Efforts are underway to improve nutrition outcomes in Nigeria, including efforts by the Federal Ministry of Health and many Nigerian nongovernmental organizations. Although global trends show a gradual decline in stunting worldwide, Nigeria’s rate of stunting for children under five years old has only marginally declined, from 42 percent in 2003 to 37 percent in 2013 (Nigeria DHS). Suboptimal infant and young child feeding (IYCF) practices are major contributors to the high prevalence of stunting, with only 17 percent of children under six months exclusively breastfed as recommended by the World Health Organization (NDHS 2013). USAID supported the efforts of the Government of Nigeria through its project, Strengthening Partnerships, Results, Innovations, in Nutrition Globally (SPRING). The project's work in Nigeria aimed to:
The SPRING/Nigeria approach focused on the rollout of nationally approved community and facility IYCF training packages and complementary social and behavior change communication approaches. SPRNG worked at the national level to strengthen nutrition coordination and policy efforts, and provides technical assistance to the Government of Nigeria and USAID implementing partners to roll out the IYCF counseling package and strengthened their nutrition programming to reach orphans and vulnerable children (OVC).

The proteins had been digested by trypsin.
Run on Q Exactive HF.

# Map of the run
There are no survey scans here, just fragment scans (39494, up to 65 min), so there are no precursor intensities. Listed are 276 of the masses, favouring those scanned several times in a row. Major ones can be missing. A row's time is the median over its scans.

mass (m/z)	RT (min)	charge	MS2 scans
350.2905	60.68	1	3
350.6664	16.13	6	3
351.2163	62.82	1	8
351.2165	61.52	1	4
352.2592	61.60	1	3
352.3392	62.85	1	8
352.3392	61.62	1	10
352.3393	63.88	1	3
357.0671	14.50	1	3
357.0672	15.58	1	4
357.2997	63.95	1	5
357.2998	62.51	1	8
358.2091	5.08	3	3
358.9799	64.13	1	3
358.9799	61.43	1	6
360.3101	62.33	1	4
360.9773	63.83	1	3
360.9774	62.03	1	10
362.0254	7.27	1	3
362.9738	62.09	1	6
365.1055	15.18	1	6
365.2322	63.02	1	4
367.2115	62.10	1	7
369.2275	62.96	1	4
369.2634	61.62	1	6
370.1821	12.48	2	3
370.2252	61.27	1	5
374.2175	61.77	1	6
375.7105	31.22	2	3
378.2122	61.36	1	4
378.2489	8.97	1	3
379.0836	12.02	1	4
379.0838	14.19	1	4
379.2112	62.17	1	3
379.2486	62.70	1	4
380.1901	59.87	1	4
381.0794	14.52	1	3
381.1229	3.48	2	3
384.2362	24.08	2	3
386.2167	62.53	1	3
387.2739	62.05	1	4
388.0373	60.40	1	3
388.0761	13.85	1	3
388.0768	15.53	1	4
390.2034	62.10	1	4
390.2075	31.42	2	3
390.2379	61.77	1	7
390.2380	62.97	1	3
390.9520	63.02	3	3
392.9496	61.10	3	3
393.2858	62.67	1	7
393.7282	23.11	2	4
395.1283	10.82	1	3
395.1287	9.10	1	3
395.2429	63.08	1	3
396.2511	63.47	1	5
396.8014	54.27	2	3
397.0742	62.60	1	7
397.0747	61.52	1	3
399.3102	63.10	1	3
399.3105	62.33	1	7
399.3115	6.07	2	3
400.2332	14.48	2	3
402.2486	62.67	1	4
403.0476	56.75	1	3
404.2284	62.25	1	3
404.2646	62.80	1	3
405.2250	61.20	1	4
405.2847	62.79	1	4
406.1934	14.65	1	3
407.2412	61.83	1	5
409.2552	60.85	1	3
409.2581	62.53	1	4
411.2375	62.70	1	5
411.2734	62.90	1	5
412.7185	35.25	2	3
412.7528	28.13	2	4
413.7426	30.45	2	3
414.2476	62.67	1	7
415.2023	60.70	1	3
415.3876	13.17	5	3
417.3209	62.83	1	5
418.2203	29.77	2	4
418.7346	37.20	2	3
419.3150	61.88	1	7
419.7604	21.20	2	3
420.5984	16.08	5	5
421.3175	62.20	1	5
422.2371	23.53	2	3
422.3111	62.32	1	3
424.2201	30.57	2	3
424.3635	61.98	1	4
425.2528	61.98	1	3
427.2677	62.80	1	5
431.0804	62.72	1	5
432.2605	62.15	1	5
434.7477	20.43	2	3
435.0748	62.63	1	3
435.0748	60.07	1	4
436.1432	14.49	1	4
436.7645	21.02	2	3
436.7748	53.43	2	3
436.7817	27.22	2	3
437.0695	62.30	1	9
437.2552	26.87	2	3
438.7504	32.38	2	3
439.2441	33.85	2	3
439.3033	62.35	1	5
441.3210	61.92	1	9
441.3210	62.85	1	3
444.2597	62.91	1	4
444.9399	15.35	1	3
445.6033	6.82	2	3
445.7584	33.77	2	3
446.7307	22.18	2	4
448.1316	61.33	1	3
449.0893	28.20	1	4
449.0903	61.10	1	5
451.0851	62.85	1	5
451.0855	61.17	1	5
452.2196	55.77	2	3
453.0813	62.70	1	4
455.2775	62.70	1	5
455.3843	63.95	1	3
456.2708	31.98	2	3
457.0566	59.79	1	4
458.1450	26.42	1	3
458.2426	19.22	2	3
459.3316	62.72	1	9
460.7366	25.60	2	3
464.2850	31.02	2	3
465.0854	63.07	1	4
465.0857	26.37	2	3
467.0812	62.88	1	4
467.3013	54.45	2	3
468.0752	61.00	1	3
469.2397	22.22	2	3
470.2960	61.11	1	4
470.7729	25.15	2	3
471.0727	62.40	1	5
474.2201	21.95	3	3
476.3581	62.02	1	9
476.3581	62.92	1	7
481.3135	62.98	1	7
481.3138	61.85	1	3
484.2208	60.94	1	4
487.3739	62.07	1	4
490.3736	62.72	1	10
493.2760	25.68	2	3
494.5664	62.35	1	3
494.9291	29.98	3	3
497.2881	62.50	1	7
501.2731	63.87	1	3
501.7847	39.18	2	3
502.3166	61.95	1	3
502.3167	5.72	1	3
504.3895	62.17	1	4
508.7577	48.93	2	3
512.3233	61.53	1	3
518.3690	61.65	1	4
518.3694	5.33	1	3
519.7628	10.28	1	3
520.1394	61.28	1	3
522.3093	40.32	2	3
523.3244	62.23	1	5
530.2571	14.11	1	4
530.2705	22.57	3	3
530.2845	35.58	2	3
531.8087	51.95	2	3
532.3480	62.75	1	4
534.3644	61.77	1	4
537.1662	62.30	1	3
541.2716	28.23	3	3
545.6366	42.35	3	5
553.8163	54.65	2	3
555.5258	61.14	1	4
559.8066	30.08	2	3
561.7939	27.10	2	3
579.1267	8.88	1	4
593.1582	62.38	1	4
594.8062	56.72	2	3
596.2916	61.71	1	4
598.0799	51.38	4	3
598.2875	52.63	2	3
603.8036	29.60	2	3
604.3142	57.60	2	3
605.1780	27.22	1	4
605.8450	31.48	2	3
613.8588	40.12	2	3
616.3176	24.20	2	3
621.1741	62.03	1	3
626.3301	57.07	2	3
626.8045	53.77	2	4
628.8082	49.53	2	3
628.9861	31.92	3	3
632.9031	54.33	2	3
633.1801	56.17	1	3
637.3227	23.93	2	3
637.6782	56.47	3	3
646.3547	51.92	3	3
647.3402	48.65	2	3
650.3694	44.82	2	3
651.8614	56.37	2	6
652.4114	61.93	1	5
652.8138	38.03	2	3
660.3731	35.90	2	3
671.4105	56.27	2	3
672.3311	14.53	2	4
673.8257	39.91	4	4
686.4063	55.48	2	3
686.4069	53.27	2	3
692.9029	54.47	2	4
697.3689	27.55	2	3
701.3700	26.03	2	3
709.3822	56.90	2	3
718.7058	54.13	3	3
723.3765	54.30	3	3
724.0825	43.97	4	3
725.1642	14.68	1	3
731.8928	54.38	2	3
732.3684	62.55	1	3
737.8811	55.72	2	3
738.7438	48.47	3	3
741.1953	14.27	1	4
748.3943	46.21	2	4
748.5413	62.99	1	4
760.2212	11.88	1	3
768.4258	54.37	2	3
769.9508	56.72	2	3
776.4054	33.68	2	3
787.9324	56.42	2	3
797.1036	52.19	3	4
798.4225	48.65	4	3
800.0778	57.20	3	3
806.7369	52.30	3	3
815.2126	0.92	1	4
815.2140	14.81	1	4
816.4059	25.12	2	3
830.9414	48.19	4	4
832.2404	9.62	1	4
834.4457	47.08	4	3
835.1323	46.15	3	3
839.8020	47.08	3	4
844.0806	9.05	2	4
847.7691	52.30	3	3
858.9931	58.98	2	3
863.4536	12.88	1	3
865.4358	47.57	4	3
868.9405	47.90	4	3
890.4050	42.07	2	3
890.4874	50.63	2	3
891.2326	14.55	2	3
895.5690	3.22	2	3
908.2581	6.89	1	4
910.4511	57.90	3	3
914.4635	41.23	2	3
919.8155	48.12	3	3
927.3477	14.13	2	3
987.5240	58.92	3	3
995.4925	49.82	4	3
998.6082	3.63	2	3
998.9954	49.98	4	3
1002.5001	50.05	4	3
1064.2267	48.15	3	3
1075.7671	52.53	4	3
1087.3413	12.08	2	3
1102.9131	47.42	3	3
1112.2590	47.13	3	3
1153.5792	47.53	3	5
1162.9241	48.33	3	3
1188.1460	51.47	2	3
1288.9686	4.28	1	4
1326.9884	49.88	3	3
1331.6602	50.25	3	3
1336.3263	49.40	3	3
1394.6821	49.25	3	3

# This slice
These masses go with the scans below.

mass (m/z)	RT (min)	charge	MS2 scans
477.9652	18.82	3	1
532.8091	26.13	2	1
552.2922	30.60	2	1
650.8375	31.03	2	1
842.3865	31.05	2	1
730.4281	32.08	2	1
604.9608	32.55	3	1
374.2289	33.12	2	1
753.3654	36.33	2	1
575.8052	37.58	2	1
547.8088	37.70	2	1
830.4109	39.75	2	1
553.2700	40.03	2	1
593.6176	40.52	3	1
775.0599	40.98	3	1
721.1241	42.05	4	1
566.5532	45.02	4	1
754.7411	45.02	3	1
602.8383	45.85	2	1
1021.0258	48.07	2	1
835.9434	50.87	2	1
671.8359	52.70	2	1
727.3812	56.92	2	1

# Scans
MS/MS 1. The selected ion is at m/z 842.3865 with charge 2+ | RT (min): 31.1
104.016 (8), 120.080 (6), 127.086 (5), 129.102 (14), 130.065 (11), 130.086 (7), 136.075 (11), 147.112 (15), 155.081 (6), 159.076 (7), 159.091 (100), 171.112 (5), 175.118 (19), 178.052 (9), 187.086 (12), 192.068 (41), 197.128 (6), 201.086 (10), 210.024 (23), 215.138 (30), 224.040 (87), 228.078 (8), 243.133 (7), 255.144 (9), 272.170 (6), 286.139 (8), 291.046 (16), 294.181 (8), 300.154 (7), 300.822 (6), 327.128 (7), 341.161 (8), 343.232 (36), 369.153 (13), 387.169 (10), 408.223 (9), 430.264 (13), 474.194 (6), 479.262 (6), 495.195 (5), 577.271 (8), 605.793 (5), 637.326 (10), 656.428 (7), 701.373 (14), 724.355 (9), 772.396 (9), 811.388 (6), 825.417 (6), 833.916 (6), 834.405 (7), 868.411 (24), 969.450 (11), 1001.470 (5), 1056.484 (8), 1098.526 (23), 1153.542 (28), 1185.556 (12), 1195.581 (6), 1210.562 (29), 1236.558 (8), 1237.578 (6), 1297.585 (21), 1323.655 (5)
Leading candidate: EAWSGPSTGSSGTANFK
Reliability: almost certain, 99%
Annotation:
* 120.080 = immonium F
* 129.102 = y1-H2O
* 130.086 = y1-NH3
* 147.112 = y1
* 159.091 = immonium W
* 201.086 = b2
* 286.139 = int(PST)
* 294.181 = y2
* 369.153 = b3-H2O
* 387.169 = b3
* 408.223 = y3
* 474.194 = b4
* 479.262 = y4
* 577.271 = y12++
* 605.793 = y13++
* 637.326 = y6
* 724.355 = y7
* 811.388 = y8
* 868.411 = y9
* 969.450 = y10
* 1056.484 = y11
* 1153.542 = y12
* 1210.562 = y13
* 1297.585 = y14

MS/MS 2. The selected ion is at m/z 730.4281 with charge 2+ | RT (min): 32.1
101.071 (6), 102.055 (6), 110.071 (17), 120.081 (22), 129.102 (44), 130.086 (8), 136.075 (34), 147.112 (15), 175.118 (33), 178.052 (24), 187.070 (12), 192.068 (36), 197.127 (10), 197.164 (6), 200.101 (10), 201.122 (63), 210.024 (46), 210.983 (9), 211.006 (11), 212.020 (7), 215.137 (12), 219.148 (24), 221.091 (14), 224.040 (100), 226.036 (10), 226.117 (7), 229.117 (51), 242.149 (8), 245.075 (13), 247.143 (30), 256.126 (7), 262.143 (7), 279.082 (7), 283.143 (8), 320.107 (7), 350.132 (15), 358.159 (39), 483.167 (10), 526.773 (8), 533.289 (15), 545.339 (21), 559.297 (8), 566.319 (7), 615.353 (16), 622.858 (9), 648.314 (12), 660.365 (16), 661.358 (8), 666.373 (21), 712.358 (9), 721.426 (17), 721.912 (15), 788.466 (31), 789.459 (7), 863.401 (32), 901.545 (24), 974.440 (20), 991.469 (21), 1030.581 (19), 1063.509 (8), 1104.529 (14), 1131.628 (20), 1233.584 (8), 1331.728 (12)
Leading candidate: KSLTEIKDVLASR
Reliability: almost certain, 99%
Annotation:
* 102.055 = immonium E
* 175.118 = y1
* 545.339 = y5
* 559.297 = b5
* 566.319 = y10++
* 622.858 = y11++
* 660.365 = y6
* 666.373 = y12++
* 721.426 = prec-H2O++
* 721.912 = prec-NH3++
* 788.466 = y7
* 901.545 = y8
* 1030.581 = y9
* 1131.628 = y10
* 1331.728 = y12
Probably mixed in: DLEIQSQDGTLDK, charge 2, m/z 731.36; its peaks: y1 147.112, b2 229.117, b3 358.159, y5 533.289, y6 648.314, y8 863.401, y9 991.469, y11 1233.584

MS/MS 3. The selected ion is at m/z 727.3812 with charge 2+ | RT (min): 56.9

Since June 2012, SPRING has directly trained 2,453 participants in IYCF with project activity coverage reaching 36,553 OVC households across 16 states and 104 local government areas (LGAs). This has resulted in the establishment of over 950 project-supported IYCF support groups that encourage and counsel community members around optimal feeding and nutrition and hygiene care practices to protect and promote the health, development, and wellbeing of children within the critical 1,000 days.